LAGOS, Nigeria – In fast growing countries, air pollution generally increases sharply as their population and economies grow. However, a new study on air quality in Africa published on Monday found the opposite: one of the most dynamic regions of the continent is less polluted.
The study, published in Proceedings of the National Academy of Sciences, found that levels of dangerous nitrogen oxides, a by-product of combustion, have fallen sharply in northern sub-Saharan Africa as the region’s wealth and population have increased.
“The traditional paradigm is that as middle and low-income countries grow, there are often more emissions and it is very interesting to see a different type of trajectory,” said Jonathan Hickman, a researcher at NASA’s Goddard Institute for Space Studies Lead author of the study. “It’s nice to see a decline when you expect pollution to increase.”
The reason for this, according to researchers, is that increases in industrial and traffic pollution in the area under study – from Senegal and Ivory Coast in the west to South Sudan, Uganda and Kenya in the east – appear to have been offset by a decrease in the number of fires caused by farmers.
While Africa is not a major industrial polluter like Asia and North America, biomass has long been burned frequently in the dry season.
Burning vegetation is believed to be a cheap and efficient way to clear land in preparation for the planting season, and burning has the advantage of preserving mineral nutrients in the soil. However, the consequences for human health and global warming can be severe. Land management fires can be combined with urban pollution to create toxic air. And fires release planet-warming carbon dioxide into the atmosphere.
Brush fires tend to conjure up images of runaway flames in places like Australia or the western United States, but North Equatorial Africa is the region with the largest area of biomass burned land burned at around 70 percent of the world, according to researchers.
The new study used NASA satellite data and imagery to measure hazardous gases in the area’s air and determine fire trends between 2005, when NASA records began, and 2017. At the height of the fire season, nitrogen dioxide or NO2 levels are harmful.The gas produced by road traffic and other fossil fuel burning, which has been linked to breathing problems such as asthma, decreased 4.5 percent in the lower atmosphere.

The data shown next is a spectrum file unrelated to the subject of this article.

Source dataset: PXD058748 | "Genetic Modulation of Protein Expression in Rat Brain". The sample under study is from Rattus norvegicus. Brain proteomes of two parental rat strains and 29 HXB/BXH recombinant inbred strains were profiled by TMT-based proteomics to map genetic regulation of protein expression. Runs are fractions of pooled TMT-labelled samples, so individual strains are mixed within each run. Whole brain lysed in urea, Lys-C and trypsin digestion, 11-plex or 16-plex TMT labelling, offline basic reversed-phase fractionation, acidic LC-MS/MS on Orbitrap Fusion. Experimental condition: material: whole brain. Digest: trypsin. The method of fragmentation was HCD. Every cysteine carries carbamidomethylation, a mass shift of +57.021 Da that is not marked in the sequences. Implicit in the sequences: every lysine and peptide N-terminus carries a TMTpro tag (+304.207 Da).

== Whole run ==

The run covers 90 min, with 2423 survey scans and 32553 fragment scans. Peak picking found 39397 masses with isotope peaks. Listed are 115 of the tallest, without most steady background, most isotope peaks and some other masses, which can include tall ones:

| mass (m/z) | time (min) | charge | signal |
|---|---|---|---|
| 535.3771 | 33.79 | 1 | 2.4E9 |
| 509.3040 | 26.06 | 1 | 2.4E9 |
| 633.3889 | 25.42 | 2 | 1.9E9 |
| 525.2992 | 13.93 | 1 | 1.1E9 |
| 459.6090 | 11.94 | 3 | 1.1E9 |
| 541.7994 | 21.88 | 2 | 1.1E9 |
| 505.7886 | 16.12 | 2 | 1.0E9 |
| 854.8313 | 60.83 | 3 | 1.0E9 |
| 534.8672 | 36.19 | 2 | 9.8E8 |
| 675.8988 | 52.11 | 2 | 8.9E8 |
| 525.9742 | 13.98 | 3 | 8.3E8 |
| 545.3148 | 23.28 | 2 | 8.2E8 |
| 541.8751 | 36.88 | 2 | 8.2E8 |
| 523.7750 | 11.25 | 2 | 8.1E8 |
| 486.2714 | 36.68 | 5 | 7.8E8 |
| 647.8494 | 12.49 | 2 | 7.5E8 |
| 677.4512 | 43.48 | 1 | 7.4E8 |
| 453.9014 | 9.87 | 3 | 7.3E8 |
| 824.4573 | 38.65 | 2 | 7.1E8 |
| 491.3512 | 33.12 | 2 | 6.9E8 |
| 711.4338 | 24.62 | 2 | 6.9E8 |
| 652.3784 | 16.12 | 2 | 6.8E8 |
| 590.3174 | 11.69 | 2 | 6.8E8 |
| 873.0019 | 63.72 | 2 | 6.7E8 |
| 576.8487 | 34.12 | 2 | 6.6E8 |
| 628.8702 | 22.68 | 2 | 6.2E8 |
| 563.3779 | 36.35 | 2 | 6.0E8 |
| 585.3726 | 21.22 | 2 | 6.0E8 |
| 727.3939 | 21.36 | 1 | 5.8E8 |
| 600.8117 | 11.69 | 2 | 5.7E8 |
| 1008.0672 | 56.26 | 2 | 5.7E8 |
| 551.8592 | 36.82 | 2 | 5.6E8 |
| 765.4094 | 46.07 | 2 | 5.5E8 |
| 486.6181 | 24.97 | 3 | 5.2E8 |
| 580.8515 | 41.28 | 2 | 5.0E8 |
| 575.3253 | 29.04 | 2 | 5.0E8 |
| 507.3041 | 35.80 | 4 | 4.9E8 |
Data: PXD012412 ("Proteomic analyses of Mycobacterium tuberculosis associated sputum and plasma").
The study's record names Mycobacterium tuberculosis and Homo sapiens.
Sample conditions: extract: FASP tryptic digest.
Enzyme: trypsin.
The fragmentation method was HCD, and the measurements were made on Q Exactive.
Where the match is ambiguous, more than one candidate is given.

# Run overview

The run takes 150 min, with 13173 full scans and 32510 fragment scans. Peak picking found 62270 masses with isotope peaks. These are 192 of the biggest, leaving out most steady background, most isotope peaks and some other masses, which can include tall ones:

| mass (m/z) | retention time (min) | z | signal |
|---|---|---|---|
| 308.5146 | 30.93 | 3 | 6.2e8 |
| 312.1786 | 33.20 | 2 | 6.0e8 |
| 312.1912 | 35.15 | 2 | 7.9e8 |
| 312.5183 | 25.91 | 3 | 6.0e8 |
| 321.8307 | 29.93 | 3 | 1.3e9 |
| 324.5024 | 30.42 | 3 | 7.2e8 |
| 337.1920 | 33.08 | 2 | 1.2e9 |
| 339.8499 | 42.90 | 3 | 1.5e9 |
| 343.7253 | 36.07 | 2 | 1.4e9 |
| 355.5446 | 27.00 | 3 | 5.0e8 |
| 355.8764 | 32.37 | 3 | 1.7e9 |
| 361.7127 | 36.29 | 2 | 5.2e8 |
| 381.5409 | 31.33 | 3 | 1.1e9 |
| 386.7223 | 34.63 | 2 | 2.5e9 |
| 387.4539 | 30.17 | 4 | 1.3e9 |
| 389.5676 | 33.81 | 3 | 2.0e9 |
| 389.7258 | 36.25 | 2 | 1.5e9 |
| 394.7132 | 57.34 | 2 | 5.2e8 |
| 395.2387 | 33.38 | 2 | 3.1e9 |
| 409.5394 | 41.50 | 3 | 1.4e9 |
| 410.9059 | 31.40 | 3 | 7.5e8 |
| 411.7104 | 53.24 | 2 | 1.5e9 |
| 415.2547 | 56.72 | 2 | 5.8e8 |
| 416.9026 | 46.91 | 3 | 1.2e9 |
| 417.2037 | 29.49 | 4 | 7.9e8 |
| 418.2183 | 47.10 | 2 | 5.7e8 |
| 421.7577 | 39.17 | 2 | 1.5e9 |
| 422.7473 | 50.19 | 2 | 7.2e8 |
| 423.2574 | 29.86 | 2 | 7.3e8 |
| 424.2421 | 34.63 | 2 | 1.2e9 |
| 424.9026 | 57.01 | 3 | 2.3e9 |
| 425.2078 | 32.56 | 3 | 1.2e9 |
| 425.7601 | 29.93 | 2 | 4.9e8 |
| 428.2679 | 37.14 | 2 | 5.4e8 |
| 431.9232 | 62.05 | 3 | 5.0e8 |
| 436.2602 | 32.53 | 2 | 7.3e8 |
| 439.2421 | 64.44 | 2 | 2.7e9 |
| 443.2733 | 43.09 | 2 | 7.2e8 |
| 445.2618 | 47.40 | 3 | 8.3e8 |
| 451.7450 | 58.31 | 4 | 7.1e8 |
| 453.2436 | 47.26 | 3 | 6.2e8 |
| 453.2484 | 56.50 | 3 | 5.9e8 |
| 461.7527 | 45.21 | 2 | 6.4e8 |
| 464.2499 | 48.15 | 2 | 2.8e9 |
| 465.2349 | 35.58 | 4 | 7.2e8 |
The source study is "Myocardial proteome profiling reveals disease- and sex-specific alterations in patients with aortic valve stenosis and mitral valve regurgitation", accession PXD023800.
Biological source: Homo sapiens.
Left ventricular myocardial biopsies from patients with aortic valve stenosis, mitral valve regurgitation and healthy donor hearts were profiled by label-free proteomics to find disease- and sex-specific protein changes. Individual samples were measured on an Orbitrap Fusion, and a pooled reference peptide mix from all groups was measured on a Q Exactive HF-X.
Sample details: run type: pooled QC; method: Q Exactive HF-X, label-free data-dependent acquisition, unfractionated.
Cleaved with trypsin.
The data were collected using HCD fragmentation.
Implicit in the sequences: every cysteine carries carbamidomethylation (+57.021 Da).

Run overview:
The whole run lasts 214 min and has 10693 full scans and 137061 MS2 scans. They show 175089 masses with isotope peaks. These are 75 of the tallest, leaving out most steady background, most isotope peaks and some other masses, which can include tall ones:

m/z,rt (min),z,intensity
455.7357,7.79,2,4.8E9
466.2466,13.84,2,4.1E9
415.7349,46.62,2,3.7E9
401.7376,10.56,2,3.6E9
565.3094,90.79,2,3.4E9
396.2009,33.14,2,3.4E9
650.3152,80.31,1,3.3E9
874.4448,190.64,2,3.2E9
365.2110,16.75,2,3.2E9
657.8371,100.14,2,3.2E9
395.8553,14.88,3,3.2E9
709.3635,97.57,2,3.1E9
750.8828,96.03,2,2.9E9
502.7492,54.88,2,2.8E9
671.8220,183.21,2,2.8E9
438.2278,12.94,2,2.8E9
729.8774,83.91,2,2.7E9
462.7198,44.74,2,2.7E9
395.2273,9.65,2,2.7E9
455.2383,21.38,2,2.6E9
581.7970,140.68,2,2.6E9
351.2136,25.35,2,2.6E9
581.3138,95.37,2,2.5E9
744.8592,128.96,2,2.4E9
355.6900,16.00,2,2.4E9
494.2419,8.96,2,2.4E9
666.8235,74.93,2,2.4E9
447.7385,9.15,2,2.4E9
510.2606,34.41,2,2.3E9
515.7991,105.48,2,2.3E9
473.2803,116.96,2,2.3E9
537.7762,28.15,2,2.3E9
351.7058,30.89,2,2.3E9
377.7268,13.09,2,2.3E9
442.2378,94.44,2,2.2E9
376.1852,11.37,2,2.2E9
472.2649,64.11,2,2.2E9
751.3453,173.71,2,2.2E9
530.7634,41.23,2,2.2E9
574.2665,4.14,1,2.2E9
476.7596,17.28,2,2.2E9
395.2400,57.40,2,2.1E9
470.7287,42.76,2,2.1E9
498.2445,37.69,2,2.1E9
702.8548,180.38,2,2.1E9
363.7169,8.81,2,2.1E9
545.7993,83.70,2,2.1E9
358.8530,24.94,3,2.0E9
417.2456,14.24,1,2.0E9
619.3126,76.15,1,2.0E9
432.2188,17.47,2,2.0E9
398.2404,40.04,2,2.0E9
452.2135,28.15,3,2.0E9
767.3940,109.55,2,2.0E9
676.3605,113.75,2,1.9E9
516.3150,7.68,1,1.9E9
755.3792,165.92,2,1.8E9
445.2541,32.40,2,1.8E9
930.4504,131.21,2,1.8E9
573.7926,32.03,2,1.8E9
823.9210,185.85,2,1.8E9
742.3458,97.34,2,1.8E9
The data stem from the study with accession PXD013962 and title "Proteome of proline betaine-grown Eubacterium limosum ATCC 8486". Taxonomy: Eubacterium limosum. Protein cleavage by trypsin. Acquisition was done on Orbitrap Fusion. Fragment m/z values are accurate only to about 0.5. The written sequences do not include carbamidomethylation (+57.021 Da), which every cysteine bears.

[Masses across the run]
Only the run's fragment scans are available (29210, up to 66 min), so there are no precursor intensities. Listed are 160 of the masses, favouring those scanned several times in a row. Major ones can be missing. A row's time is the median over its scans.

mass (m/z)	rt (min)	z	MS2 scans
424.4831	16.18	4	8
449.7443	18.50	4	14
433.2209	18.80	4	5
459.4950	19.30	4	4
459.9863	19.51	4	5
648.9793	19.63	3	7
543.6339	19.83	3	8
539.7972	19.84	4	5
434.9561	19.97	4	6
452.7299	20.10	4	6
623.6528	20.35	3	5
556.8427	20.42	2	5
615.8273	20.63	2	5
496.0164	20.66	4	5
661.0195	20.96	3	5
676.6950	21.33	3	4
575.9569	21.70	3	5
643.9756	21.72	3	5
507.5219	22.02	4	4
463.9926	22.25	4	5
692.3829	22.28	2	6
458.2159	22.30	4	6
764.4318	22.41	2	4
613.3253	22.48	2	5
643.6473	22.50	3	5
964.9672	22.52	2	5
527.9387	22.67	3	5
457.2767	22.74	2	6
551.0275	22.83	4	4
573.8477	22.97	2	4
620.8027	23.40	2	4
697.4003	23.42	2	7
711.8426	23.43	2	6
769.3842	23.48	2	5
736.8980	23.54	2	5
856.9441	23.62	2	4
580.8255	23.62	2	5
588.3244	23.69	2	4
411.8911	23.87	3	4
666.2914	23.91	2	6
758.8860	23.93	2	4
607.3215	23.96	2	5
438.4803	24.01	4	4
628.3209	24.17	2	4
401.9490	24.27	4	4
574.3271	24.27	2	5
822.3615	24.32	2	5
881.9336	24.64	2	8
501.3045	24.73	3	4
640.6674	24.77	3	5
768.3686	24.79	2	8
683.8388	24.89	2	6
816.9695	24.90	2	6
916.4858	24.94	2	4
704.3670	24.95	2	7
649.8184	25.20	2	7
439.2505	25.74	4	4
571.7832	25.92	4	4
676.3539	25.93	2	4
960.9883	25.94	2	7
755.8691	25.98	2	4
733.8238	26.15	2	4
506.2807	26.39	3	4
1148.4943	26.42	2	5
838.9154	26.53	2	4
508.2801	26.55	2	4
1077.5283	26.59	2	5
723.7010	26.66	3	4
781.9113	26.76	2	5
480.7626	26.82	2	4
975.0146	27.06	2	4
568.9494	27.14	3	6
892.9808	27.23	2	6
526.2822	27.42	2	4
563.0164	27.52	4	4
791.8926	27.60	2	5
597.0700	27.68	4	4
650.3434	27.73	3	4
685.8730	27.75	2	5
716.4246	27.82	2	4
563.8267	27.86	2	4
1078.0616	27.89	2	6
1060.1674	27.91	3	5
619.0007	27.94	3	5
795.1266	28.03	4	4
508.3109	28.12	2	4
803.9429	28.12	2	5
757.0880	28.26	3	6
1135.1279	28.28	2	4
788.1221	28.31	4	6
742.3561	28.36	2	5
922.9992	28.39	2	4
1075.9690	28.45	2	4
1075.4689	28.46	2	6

That decline was so significant, said Dr. Hickman that it resulted in a net loss of the pollutant in the region.
The result is important as Africa’s growing population, currently 1.2 billion but projected to exceed 2 billion by 2040, is rapidly urbanizing. Pollution has surpassed AIDS as the leading killer on the continent. However, governments often prioritize economic growth over the environment, which means little emphasis is placed on collecting air quality data or establishing clean air policies.
The new study “provides an important tool to fill some of these data gaps in Africa, where air pollution studies are lacking on multiple levels,” said Andriannah Mbandi, a Kenya-based environmental researcher affiliated with the Stockholm Environment Institute. “It would be great if the follow-up to this paper quantified these values using health and economic metrics, which is useful for policy makers.”
While the fires can recede, pollution continues to increase.
Emissions from fossil fuel burning are expected to increase significantly in Africa. Despite the African Union’s commitment to green energy in 2015, 80 percent of the electricity generated on the continent comes from coal or other fossil fuels. More and more used cars are being imported, which increases emissions from transport.
This could trigger a reversal of the positive trend found in the study on Monday, especially in populous, richer countries like Nigeria.
“When you increase GDP, you see a decrease in the amount of NO2, but it only followed that pattern up to a point,” said Dr. Hickman used the analysis the team had done and tinkered with wealth and pollution within the model.
“At the highest levels on this GDP metric, air pollution was almost back to where it was when it started,” he said. “What is suggesting is that this decline that we are seeing is likely to slow and possibly reverse as a result of increased fossil use.”